Sean Giblin is uniquely qualified to give advice about coping with spasticity in his career as a support service coordinator and peer-counselor at MS Focus: the Multiple Sclerosis Foundation. He has a long history with spasticity. It has been an increasing presence in his life since shortly after his diagnosis with primary-progressive MS at the age of 16. “I was first dealing with foot drop. I moved from a brace to a device that stimulates the nerve, and then the spasticity started in that leg,” he said.
At first, the pain and spasms were light and of short duration. But with the progressive nature of his condition, that has changed. “Year after year, the spasticity got worse,” Sean said.
He explained, “My physical therapist told me that the spasms are caused by damaged nerves in my spine.” Since primary-progressive MS continues to cause nerve damage over time, what began in one spot now affects much of his body. Eleven years after his MS diagnosis, Sean experiences spasticity in his legs, feet, arms, hands, and back. It is particularly bad when he transfers from his power wheelchair into bed at night. “My back will arch and my legs spasm – this really hurts!”
Pain from the spasticity can be extremely challenging. Whether it is manageable or severe varies unpredictably. “I’ve had pain intervals of months at a time,” Sean said. The spasticity and pain can interfere with his ability to move and his ability to sleep.
Sean was fortunate in that his doctor recommended an effective treatment for him from the beginning. While some people may have to try several medications over the course of their treatment, Sean’s first prescribed medication, Baclofen®, has been able to keep his spasticity under control for many years. However, as his spasticity worsened, his dose increased. “At the beginning, I took one pill in the morning and that worked. But then it was two, then three.”
Sean now takes 60 mg of Baclofen a day. “I saw a specialist in spasticity. He told me that 60 mg is nearing the maximum oral dose. The next step he recommended was the baclofen pump.”
After careful consideration, Sean said he felt “awfully hesitant” about this surgical option. While many people have good results, he decided he wasn’t ready for the risks if other options were available.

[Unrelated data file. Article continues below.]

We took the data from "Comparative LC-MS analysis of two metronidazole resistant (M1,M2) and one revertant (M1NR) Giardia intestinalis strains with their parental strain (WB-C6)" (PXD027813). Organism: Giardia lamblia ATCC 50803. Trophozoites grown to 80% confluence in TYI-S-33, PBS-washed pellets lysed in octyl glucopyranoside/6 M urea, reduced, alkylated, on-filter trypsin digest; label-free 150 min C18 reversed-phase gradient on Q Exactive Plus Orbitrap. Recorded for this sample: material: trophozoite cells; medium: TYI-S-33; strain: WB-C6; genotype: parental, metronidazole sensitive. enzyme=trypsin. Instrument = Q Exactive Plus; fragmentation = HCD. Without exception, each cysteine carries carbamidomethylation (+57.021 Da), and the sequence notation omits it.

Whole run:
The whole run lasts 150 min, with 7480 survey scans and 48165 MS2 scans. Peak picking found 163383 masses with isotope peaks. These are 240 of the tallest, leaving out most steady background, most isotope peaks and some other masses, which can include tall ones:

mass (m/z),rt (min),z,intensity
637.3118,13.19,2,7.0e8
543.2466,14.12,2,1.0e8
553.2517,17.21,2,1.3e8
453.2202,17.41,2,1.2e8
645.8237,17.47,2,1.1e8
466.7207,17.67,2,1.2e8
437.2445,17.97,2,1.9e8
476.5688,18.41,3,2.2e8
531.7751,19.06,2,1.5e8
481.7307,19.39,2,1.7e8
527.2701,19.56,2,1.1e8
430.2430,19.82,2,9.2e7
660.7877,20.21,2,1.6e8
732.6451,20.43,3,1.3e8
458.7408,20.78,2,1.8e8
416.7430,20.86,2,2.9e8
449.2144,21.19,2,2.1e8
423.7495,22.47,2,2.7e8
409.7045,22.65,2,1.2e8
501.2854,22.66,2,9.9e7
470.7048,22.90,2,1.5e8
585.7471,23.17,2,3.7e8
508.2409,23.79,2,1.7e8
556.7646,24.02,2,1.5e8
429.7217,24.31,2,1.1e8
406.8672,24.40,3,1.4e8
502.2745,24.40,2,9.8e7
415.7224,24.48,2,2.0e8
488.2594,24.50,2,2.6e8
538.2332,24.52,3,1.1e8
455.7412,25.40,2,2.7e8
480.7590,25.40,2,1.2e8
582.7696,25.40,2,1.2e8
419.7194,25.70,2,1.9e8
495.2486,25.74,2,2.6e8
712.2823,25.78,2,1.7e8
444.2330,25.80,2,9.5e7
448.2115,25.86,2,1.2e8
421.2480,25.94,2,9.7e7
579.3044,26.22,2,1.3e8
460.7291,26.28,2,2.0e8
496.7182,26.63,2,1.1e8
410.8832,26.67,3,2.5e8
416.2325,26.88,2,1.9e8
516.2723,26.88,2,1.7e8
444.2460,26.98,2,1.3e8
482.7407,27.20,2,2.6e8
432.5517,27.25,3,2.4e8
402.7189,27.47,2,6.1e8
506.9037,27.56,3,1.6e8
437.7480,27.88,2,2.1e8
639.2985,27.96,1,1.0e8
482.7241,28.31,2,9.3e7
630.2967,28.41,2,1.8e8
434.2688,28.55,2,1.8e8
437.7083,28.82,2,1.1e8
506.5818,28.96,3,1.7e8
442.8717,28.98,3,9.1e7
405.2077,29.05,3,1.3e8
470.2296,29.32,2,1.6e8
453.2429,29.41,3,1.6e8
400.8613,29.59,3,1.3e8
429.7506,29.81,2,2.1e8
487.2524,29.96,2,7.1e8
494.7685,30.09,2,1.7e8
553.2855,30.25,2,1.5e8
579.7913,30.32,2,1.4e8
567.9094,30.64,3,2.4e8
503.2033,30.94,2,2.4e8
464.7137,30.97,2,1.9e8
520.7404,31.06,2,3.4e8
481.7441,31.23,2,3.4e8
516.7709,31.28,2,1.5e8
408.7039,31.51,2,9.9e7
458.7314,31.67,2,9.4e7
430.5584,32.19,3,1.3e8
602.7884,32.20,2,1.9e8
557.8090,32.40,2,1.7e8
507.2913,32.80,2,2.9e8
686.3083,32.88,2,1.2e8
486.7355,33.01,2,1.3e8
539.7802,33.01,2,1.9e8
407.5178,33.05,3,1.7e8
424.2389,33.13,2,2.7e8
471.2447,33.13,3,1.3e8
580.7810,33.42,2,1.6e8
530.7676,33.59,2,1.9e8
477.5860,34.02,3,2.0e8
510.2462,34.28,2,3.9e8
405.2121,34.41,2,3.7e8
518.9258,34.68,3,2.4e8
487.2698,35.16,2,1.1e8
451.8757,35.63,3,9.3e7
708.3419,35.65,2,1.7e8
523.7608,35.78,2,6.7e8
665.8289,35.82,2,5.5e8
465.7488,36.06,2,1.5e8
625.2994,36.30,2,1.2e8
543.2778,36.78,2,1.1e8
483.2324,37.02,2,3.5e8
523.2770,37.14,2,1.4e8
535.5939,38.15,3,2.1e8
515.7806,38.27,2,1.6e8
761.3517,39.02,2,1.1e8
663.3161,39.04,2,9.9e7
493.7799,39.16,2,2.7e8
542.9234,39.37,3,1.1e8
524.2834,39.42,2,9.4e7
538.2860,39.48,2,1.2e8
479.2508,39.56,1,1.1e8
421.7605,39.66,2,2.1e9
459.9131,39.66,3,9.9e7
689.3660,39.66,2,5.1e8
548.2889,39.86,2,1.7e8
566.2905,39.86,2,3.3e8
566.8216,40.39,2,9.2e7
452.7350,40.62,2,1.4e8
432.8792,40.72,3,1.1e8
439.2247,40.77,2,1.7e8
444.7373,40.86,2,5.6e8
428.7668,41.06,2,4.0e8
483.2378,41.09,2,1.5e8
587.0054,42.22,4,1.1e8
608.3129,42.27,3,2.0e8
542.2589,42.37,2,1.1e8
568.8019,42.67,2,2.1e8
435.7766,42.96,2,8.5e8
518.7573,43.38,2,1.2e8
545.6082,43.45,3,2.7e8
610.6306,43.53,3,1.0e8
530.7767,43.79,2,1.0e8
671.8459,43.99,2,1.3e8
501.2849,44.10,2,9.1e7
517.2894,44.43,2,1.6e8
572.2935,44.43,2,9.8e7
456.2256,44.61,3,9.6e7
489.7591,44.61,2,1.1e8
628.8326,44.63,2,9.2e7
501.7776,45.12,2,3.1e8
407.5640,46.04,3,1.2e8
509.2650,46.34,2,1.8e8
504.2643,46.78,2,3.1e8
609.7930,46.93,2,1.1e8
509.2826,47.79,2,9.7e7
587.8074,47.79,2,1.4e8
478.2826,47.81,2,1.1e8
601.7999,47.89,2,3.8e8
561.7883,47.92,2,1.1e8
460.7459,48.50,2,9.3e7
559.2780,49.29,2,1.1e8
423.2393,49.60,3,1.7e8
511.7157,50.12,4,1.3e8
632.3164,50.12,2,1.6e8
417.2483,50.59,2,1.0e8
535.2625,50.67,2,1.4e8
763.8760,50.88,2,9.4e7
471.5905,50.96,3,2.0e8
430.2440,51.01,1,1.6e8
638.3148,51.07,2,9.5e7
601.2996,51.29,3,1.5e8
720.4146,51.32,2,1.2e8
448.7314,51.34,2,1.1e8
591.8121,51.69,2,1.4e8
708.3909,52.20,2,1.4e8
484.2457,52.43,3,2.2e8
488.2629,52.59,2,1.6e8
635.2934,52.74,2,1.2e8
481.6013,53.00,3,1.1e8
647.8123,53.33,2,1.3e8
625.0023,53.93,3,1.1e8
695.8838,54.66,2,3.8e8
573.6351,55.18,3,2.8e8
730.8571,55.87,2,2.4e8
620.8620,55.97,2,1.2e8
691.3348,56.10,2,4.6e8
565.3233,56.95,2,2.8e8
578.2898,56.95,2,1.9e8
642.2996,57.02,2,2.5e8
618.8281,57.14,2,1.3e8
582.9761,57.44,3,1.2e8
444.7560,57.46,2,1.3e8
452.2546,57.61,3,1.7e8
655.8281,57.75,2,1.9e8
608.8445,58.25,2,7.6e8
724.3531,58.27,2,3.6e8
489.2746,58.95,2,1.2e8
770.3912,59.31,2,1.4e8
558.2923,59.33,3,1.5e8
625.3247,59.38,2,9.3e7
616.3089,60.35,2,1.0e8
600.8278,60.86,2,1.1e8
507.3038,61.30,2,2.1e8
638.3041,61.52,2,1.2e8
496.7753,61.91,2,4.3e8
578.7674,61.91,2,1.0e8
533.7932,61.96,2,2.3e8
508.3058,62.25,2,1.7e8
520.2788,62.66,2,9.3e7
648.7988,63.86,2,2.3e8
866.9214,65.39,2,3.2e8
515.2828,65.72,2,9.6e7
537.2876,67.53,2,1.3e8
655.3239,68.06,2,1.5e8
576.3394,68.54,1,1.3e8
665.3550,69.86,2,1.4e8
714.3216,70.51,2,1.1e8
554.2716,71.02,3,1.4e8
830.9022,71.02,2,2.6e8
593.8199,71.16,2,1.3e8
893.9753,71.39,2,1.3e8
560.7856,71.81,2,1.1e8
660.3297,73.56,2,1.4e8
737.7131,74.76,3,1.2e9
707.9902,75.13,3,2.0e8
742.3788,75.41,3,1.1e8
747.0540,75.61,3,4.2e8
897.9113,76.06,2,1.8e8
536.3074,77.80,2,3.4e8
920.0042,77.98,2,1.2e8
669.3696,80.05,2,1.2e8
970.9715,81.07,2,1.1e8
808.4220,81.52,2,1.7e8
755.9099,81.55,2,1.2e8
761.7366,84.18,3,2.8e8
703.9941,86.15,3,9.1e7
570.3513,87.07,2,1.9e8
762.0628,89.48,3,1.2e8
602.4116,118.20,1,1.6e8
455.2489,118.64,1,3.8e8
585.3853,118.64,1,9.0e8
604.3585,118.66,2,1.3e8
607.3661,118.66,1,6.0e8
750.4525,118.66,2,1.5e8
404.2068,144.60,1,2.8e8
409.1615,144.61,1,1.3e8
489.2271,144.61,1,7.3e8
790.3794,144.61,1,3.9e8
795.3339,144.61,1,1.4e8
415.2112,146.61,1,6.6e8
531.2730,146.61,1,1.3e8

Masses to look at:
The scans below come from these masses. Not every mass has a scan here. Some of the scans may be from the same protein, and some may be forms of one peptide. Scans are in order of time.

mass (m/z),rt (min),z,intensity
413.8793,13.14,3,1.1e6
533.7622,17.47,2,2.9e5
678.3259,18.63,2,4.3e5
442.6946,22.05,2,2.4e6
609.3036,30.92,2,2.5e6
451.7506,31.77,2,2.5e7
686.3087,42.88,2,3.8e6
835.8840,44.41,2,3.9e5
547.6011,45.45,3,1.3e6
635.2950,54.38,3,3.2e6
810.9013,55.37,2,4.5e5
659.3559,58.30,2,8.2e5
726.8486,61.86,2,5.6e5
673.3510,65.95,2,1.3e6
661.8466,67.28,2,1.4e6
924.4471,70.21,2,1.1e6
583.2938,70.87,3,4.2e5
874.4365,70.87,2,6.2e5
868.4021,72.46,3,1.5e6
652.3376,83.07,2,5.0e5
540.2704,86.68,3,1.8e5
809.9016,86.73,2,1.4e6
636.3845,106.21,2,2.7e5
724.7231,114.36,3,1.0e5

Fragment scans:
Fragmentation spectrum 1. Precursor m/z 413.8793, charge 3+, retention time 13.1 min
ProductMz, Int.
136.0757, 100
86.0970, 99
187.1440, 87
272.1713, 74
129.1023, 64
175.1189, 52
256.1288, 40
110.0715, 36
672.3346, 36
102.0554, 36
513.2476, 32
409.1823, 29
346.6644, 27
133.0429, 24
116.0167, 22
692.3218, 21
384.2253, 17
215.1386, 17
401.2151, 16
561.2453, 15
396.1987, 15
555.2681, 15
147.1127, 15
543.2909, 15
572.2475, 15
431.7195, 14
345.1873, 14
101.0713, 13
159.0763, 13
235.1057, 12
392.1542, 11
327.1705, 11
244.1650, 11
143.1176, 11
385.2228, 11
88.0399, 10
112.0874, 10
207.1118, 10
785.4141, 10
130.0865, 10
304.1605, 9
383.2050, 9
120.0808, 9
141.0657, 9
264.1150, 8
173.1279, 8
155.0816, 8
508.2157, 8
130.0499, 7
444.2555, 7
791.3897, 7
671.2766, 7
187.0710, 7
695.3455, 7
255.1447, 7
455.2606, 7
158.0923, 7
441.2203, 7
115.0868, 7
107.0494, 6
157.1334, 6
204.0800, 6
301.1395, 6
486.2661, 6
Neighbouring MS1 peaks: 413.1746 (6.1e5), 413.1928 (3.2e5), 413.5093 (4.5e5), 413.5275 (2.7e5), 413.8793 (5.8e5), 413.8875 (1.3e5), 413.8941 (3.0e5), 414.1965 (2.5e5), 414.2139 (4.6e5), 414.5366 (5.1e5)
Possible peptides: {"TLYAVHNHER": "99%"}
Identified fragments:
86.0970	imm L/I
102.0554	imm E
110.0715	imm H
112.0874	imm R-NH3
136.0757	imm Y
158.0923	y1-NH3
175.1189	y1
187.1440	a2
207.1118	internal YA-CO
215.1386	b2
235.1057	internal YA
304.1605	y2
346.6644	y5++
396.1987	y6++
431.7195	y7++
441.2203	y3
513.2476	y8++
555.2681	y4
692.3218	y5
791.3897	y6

Happily, another option recently became available when the Florida Medical Marijuana Legalization Initiative (known as Amendment 2) made compassionate use provisions for people with MS in Sean’s home state. According to the American Academy of Neurology, there is strong evidence that oral cannabis extract can reduce patient-reported symptoms of spasticity and pain. The process to apply for a compassionate-use card was not easy, taking eight months and costing more than $500. But Sean has already seen positive results.
“I have been taking a low-THC oil for three weeks now,” Sean said, in combination with his regular Baclofen dose. “It really seems to help quite a bit.” Before he began taking the cannabis oil, Sean said, “Even when I’d taken my medication, if I hit a bump in the sidewalk my legs would start to spasm and I couldn’t control it.” Now when he uses the oil in conjunction with the medication, his spasticity is reduced.
So what advice does Sean give those callers who are coping with spasticity? “I ask them questions. Have you spoken to your doctor about it? Have you seen a physical therapist? What medications have you tried? Have you looked into all the options? I encourage them not to just live with it. There are treatments out there that work.”
Story from MS Focus: the Multiple Sclerosis Foundation